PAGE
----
The Islam and the “Ism” in Sudanese Islamism
Posted by Heather Sharkey
In this careful and engagingly written analysis of Hasan al-Turabi’s decade in power, Abdullahi A. Gallab concludes that the experience of Sudan during the “first Islamist republic” (1989-99) serves as a warning against “ideological entrapments” of all kinds, and leads to the “realization that Islamism, like all other isms, can be and should be contested”. Drawing upon extensive interviews with Sudanese Islamists, as well as upon Arabic and English studies, Gallab summarizes the Islamist experiment in dismal terms. He variously calls it a “reign of terror”, a “trauma”, a source of “despair”, “an open-ended system of oppression”, the product of a wide “range of deceits”, a vehicle for the “violent suppression of other religious systems” and political voices, and a “charade”. In Gallab’s account, Turabi emerges as a manipulator and a megalomaniac (albeit a suave one) who entertained the creation of a “personality cult” around him.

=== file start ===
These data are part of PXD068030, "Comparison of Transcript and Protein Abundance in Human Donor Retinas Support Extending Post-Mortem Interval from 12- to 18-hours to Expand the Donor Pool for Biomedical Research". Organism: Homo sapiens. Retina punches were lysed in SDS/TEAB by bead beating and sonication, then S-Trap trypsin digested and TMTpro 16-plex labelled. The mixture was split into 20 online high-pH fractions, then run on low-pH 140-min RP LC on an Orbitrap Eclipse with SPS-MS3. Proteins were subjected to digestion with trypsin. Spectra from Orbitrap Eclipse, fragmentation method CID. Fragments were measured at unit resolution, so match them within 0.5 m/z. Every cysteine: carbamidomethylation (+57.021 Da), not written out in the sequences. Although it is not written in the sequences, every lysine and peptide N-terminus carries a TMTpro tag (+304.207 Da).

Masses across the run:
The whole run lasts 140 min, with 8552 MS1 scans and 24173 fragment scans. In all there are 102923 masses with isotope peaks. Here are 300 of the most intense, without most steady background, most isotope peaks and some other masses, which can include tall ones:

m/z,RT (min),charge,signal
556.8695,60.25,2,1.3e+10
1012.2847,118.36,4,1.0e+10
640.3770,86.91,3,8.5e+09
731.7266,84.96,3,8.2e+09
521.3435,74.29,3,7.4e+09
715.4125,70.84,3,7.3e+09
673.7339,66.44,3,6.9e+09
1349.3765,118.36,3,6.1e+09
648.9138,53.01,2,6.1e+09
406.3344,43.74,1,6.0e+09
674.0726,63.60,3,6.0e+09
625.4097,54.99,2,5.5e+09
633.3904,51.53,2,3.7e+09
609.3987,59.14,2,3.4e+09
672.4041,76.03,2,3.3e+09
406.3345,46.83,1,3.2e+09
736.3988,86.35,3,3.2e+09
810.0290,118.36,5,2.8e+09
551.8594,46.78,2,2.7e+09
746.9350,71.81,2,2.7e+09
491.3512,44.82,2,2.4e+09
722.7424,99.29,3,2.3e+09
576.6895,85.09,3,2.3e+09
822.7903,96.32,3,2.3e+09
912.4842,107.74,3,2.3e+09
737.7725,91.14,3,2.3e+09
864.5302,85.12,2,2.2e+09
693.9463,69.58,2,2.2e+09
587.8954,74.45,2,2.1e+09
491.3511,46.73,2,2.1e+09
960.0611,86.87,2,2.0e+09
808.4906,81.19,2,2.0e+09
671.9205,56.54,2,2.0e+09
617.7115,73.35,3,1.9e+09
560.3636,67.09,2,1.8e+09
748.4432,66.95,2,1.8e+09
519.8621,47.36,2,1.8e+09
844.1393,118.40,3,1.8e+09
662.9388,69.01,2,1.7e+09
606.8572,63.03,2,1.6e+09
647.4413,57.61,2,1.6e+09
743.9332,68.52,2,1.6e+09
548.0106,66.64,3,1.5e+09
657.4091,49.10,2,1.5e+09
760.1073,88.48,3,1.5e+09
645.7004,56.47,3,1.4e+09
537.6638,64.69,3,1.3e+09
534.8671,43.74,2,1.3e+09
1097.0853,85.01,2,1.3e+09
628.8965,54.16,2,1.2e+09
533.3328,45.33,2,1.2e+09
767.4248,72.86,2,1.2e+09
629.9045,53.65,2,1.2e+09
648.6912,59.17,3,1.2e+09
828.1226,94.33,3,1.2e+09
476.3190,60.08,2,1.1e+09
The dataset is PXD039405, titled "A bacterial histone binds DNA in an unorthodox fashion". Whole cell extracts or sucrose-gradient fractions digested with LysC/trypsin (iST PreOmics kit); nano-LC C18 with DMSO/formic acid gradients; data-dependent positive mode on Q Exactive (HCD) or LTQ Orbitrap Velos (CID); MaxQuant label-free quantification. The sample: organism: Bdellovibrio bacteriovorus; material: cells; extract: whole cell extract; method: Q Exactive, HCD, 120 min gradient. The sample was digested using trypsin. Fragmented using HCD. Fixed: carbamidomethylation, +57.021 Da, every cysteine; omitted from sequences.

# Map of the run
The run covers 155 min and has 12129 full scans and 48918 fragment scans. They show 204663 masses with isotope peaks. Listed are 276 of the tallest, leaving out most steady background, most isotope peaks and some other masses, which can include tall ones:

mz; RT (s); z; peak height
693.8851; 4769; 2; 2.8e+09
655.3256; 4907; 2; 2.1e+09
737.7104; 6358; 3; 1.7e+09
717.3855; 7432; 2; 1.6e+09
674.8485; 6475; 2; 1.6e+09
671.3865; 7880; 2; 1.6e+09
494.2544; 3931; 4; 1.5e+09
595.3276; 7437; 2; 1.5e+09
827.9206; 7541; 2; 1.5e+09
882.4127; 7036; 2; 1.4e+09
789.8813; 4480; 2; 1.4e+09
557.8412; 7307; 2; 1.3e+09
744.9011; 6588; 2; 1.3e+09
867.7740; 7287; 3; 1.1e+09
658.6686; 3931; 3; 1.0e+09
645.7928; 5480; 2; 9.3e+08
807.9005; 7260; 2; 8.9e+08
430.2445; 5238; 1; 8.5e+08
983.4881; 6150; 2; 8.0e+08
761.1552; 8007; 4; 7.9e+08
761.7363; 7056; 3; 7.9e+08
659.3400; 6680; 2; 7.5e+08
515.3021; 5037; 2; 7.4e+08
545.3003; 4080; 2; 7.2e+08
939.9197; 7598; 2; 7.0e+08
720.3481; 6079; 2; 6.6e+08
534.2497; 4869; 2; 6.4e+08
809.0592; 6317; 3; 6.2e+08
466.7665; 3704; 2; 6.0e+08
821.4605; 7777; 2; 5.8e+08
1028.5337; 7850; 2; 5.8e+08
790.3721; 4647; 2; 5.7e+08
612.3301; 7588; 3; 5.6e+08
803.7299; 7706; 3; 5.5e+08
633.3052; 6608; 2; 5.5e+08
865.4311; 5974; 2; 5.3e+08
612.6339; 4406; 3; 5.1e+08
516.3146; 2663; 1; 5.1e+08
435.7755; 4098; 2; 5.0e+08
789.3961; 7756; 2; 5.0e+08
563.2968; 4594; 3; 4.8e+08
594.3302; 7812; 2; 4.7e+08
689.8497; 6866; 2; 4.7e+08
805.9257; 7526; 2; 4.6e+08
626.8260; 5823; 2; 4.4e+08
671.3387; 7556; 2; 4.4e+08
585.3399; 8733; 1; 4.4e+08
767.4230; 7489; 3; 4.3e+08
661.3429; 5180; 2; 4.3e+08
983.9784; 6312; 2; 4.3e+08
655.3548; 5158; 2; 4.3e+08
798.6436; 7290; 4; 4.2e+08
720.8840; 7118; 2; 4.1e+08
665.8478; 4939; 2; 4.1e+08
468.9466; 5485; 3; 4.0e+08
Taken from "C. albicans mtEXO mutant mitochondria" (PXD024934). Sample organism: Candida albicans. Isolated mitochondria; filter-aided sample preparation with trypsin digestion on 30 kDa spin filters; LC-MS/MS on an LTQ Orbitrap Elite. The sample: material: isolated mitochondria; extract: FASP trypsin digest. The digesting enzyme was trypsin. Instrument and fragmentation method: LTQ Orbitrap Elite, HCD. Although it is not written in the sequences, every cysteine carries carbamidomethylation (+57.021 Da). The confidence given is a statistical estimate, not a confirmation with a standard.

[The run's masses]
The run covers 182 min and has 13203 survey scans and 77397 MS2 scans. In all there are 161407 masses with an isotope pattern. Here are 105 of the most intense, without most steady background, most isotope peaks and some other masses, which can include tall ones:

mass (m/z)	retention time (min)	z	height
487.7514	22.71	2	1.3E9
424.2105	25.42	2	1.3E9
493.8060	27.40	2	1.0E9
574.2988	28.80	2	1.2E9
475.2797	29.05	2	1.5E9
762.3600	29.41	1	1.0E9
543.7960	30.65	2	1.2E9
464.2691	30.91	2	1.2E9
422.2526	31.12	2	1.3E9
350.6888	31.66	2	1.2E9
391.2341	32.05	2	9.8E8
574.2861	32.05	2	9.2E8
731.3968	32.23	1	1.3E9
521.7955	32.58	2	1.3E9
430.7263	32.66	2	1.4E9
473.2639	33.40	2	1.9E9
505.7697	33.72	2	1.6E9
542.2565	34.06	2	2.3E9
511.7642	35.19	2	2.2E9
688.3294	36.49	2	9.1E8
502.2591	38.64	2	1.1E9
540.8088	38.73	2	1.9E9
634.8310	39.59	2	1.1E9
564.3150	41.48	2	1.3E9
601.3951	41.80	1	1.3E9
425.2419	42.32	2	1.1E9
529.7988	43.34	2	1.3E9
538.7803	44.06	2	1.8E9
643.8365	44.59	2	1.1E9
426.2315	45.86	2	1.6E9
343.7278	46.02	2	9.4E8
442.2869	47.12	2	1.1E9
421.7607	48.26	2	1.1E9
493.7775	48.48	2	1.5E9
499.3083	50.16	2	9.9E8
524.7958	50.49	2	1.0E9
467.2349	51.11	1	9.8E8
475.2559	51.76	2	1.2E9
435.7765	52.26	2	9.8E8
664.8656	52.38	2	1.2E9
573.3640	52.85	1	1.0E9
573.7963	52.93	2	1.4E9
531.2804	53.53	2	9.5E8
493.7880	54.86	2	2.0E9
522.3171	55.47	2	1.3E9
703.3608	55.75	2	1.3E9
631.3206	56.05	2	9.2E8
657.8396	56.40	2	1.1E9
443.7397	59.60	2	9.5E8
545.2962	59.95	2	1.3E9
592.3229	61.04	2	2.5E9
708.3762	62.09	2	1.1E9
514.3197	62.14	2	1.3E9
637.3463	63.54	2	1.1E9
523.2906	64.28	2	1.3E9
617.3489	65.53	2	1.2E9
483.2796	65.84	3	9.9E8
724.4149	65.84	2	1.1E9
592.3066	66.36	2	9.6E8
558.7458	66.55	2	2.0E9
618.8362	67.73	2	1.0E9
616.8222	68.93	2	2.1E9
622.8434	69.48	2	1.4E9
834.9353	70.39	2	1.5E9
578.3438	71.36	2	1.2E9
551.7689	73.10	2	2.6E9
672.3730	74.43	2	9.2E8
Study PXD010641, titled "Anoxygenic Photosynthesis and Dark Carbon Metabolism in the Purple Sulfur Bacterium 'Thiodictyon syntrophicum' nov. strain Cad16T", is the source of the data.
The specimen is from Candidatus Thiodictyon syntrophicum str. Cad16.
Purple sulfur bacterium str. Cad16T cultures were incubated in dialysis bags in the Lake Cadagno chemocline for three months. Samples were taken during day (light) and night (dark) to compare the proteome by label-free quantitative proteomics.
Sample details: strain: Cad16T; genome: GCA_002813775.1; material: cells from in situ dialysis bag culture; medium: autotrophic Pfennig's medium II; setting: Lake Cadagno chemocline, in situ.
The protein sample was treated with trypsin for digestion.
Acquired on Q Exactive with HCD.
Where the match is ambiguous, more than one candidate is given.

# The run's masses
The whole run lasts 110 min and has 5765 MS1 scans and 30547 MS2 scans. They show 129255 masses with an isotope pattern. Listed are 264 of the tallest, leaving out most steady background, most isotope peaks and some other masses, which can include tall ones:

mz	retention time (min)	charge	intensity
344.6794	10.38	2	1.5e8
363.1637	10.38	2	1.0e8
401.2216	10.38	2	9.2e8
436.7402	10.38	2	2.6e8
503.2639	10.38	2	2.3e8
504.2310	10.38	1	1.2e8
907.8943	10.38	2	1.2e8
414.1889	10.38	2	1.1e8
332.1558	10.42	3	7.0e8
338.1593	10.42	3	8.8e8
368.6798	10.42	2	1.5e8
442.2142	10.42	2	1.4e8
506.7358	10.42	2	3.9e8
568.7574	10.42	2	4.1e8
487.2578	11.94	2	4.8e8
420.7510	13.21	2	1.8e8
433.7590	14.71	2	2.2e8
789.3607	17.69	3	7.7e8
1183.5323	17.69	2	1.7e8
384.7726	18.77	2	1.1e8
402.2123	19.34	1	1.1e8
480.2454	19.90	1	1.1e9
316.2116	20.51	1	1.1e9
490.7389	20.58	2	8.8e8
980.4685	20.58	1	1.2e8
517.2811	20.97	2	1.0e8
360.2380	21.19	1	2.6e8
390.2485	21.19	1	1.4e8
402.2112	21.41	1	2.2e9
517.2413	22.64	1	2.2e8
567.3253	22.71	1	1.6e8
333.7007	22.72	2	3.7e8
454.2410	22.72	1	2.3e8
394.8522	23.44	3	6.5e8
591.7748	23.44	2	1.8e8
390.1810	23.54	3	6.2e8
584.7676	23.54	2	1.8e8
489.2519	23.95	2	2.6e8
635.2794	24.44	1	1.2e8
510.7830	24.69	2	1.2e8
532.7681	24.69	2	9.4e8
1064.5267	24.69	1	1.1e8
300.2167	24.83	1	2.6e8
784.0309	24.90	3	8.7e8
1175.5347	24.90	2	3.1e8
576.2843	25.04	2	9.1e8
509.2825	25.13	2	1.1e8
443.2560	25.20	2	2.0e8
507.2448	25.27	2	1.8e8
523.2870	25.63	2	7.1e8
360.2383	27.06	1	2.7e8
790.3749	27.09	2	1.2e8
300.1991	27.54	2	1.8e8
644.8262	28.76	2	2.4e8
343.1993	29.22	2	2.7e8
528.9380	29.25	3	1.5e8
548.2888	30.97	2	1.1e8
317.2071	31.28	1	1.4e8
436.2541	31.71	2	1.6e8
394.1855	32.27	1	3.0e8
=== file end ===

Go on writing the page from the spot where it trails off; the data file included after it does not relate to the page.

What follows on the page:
The title of this book, The First Islamist Republic, signifies three things. It signifies, first, the decade of rule before General Umar Beshir pushed Turabi out of power, thereby revealing the rifts that had been deepening within the upper tiers of the regime and the Islamist movement. Second, the title reflects the contention that this Islamist regime was the first Sunni Islamist regime of its kind in the world. Unlike the Shi’i Islamism of post-revolutionary Iran, which privileged ayatollahs and Muslim clerics, this Sudanese Sunni Islamism of the late twentieth century favored and mobilized Western-educated intellectuals who regarded themselves as agents of Muslim modernity and who looked down on clerics as obstacles to progress. Finally, the title underlines the argument that this Islamist republic was something new in Sudanese history: it tried to harness political ideology to a kind of totalizing state control over culture and society that was unprecedented in its scope. The most salient features of the “first Islamist republic” may have been its centralizing power, ruthless suppression of dissent, and ambition – but not its religious credentials per se.